CW: Death, suicide
Becky punches the address into the car’s navigation system.
"Why are you doing that," I say from the back seat.
Sean is in the front because he shouted dibs, then ran like a child to slap my hand from the car door.
As usual, Becky hums her reply. The hmm an octave higher than the mm. Simply translated, she means, shut the fuck up, it's my car and I'll do what I want. Sean rolls his eyes in some sort of sympathetic gesture. I give him the finger.
Becky is afraid of getting lost. Always has been.
The route home is so familiar that if I close my eyes for half an hour, I can tell where we are by the feel of the road.
Becky feeds the Fleetwood Mac disc into the stereo.
Sean says, "I can’t believe this might be our last trip home" and Becky turns the volume up.
More than an hour into the drive and half way through the second run of Rumours, Becky points her glossy red fingernail at the sign for the next service centre.
"We need to stop now?" I ask.
I hate driving anywhere with her. I hate being with her. If you're ever feeling too good or too happy about anything, Becky's the pin prick to your balloon, the rain to your picnic.
I don't have a car and Sean's truck is full of crappy furniture he's going to someday refinish, so here we are.
When we arrive at the house, Sean and I sit at the dining room table and Becky tells us what to do. Sean will clean the house, tidy up the yard and then he’ll go speak to the neighbours, all of whom will ask when the house is going on the market.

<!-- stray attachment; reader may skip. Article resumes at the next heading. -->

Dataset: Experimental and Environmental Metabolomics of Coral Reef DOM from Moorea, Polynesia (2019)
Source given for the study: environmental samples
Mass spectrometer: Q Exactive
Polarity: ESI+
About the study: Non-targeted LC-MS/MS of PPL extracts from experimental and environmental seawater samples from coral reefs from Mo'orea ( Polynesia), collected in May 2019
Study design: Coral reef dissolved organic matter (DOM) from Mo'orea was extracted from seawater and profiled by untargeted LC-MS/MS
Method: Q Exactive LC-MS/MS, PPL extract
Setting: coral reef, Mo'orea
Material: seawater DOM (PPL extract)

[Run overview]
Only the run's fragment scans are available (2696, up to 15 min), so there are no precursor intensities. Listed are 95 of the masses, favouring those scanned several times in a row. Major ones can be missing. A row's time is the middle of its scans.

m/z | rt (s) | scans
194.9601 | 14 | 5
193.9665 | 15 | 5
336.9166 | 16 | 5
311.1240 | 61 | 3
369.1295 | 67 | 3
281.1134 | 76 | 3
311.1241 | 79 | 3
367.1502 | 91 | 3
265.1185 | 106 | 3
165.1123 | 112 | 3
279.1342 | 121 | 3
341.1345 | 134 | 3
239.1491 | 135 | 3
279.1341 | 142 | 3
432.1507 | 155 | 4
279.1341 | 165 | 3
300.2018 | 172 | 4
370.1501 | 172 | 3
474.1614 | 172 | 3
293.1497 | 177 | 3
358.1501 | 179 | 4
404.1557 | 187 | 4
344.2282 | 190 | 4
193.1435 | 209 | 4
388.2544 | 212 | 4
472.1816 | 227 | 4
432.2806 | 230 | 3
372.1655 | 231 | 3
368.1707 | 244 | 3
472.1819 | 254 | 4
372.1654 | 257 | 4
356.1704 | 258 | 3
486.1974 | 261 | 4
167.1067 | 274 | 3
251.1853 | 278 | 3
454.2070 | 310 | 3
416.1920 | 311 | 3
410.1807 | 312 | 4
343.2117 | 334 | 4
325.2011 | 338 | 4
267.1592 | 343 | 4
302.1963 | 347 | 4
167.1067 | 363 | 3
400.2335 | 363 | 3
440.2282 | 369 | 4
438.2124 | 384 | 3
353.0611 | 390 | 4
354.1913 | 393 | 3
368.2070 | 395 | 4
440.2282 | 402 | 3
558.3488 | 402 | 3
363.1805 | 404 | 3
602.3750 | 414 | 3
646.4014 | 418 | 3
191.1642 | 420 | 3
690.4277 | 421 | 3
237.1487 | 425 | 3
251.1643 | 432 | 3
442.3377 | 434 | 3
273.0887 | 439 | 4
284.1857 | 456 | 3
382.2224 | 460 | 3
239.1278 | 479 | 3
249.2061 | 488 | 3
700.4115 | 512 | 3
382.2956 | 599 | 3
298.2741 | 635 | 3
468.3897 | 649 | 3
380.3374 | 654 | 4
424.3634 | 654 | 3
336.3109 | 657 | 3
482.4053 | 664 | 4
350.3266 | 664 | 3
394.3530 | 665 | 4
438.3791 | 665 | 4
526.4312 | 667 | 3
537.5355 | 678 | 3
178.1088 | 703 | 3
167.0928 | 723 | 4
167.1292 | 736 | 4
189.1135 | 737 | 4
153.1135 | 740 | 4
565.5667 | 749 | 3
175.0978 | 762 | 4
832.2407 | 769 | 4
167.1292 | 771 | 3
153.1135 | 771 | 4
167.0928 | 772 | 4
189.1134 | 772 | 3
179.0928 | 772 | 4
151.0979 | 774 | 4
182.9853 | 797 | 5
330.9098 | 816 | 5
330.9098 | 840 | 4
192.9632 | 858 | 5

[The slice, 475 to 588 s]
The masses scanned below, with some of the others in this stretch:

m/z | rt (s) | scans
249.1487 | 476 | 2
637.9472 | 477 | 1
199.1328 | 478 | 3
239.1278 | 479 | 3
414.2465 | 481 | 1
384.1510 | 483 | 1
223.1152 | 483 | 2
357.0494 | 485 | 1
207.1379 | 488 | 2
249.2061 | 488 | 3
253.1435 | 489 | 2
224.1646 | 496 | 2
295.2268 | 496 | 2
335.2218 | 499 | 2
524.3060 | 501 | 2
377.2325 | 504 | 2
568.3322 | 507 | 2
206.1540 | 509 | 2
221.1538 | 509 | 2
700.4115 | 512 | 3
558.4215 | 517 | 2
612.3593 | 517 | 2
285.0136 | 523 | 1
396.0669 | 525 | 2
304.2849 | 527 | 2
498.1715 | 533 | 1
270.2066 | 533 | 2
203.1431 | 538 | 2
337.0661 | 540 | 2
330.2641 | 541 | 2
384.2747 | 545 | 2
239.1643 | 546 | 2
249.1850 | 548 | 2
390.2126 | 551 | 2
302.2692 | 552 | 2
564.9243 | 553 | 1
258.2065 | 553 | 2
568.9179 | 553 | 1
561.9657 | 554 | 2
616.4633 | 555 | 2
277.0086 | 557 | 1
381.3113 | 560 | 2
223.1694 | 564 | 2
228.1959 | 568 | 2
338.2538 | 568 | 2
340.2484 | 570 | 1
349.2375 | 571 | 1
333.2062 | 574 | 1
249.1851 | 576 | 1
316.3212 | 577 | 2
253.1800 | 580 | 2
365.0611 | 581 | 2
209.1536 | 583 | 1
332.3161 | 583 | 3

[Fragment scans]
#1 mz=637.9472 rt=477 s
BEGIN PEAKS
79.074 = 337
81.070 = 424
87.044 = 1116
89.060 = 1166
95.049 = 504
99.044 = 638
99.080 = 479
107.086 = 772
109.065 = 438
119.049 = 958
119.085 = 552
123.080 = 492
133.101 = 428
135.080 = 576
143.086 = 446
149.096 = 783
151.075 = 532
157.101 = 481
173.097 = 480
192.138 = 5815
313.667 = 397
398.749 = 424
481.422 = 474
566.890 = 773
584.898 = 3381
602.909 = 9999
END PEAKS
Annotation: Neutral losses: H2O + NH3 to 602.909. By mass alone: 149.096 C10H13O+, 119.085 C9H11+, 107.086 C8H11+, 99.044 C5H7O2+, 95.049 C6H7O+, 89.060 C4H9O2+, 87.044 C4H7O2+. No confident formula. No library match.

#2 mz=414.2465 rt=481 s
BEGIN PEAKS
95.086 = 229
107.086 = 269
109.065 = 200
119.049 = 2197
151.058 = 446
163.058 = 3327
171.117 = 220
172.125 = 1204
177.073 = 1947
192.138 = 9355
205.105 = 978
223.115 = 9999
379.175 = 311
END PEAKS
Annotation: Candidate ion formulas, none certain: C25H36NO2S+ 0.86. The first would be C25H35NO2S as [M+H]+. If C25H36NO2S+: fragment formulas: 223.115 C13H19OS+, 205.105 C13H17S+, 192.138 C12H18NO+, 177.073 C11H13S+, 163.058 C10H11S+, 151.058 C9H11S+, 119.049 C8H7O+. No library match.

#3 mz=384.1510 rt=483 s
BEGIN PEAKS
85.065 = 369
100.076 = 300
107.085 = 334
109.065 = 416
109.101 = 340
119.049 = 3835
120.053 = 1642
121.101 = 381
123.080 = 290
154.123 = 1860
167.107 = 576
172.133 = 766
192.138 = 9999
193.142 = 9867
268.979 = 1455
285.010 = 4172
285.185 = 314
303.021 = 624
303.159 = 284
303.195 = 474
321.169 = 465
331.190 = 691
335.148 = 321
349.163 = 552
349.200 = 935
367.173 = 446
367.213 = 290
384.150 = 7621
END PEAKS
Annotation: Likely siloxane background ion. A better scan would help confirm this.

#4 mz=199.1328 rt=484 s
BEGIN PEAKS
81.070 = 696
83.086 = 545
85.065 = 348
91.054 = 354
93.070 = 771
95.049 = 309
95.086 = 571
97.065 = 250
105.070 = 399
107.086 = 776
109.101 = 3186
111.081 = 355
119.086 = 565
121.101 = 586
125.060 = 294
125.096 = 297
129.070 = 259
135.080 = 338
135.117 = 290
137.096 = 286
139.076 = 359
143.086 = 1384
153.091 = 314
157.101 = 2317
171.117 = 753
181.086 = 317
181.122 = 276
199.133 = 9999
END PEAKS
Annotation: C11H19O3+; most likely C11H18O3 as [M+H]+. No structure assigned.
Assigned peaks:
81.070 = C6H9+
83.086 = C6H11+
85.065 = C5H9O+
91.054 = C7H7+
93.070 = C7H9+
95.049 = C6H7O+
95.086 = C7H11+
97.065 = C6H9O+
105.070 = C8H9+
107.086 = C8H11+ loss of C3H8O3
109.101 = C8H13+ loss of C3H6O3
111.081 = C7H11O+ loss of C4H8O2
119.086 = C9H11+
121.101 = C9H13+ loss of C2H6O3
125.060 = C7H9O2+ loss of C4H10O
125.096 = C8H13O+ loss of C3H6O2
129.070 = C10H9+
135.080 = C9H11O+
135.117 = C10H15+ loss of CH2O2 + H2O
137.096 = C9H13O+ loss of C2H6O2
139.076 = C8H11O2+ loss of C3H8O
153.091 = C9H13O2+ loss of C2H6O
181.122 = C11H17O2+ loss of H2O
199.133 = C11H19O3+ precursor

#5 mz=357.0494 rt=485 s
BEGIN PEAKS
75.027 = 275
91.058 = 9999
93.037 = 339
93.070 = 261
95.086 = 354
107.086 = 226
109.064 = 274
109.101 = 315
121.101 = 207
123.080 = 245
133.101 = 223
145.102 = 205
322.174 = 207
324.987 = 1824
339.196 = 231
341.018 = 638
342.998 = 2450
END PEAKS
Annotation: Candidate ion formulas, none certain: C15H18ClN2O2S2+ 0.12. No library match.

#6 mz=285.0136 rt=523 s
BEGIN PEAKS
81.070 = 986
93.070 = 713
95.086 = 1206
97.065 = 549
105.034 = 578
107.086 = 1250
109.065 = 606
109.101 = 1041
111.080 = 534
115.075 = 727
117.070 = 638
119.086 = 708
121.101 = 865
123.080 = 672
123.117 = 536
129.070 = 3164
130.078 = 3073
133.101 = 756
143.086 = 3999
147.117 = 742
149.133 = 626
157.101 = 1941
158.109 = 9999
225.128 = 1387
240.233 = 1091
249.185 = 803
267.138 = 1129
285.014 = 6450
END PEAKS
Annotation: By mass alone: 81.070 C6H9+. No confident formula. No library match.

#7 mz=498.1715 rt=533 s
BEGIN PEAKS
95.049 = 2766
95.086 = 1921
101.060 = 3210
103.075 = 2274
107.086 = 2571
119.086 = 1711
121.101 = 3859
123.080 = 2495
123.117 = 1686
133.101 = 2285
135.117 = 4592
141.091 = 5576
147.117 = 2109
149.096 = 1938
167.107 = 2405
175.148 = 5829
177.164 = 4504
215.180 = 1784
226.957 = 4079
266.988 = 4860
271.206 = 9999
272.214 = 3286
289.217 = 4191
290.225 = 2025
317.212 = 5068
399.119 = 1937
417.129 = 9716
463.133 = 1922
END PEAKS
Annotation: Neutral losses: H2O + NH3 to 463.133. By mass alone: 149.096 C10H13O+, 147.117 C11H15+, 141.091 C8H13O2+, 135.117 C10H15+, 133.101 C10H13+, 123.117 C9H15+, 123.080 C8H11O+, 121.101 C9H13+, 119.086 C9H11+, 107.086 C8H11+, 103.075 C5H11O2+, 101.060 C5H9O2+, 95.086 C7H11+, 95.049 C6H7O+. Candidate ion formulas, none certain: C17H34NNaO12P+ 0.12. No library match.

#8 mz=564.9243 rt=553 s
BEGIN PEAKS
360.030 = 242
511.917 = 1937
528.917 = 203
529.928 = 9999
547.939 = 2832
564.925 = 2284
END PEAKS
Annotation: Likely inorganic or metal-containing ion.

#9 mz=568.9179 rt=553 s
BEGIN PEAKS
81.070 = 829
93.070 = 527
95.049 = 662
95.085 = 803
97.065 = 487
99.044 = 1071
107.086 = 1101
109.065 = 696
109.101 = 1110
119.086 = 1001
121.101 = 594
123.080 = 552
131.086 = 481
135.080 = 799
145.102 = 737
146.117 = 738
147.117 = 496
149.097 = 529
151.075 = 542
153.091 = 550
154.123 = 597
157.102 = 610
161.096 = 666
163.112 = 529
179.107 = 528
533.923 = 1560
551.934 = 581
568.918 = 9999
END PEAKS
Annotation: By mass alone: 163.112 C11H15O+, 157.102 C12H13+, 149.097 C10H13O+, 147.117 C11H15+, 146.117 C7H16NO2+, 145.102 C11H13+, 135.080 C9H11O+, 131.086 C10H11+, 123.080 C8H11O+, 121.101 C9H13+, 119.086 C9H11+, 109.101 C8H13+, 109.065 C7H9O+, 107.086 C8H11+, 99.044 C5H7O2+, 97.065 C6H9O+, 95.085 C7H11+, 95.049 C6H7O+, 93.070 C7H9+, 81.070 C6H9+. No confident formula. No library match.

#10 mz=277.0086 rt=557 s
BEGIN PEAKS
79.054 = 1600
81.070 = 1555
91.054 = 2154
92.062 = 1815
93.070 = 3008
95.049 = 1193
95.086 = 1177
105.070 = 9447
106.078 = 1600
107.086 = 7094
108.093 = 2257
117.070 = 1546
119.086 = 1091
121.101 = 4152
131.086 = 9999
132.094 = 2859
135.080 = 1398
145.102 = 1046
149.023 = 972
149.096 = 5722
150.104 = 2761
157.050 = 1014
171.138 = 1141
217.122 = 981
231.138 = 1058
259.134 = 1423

The house is not being sold. Becky wants to sit on it for a year and see what the market does.
We told her, just like we told Mum and Dad after our brother David died, like we told mum after Dad died, selling the house for a dollar is better than hanging on to it for one more minute. Besides the asbestos tile floors, the lead pipes and the leaking water tank, it's a death trap.
We don’t fight.
Becky wasn't there when I found David in the basement.
She doesn't understand how their Dad's choice affected Sean. That feeling you're not a good enough son is different than knowing.
I've been assigned the role of caterer again. I have to make sandwiches from tasteless white and brown bread, throw some grapes, cheddar cheese and veggies on to plates and toss a pasta salad and an iceberg lettuce into a couple of bowls. Becky doesn't want any of my fancy Toronto shit.
"Nobody appreciates Dijon mustard in their egg salad."
"I love it," Sean says.
I'll do as she says because her nerves are shot and she's been drinking coffee and smoking her special cigarettes all morning.
Sean and I giggle through sips of gin and tonic and we can see guests putting empty glasses and plates down, thinking of how they might slip out the back door of what has become The Gorran Family Annual Service of Remembrance.
Becky coughs everyone to attention.
She sings, Don't Stop.
It's the way she emphasizes tomorrow, the way she says, It'll be here. Better than before.
Becky peels the shellac from each and every nail while Sean stares out the window at the tree, scarred and slowly dying from its injuries and I think about burning this house to the ground.
Alison Gadsby is a writer living in Toronto. She graduated from UBC with an MFA in Creative Writing and York University with an HBA in Creative Writing and English. She has also attended a writers’ retreat at the Banff Centre. Her work has won awards and scholarships, both at UBC and at York. She is the founder/curator/host of Junction Reads, a prose reading series in Toronto. She is also facilitator/member of a writers’ workshop where she continues to work on another novel project and the short stories of a ‘swimming’ collection, two of which were published in The Writing Disorder and Coastal Shelf.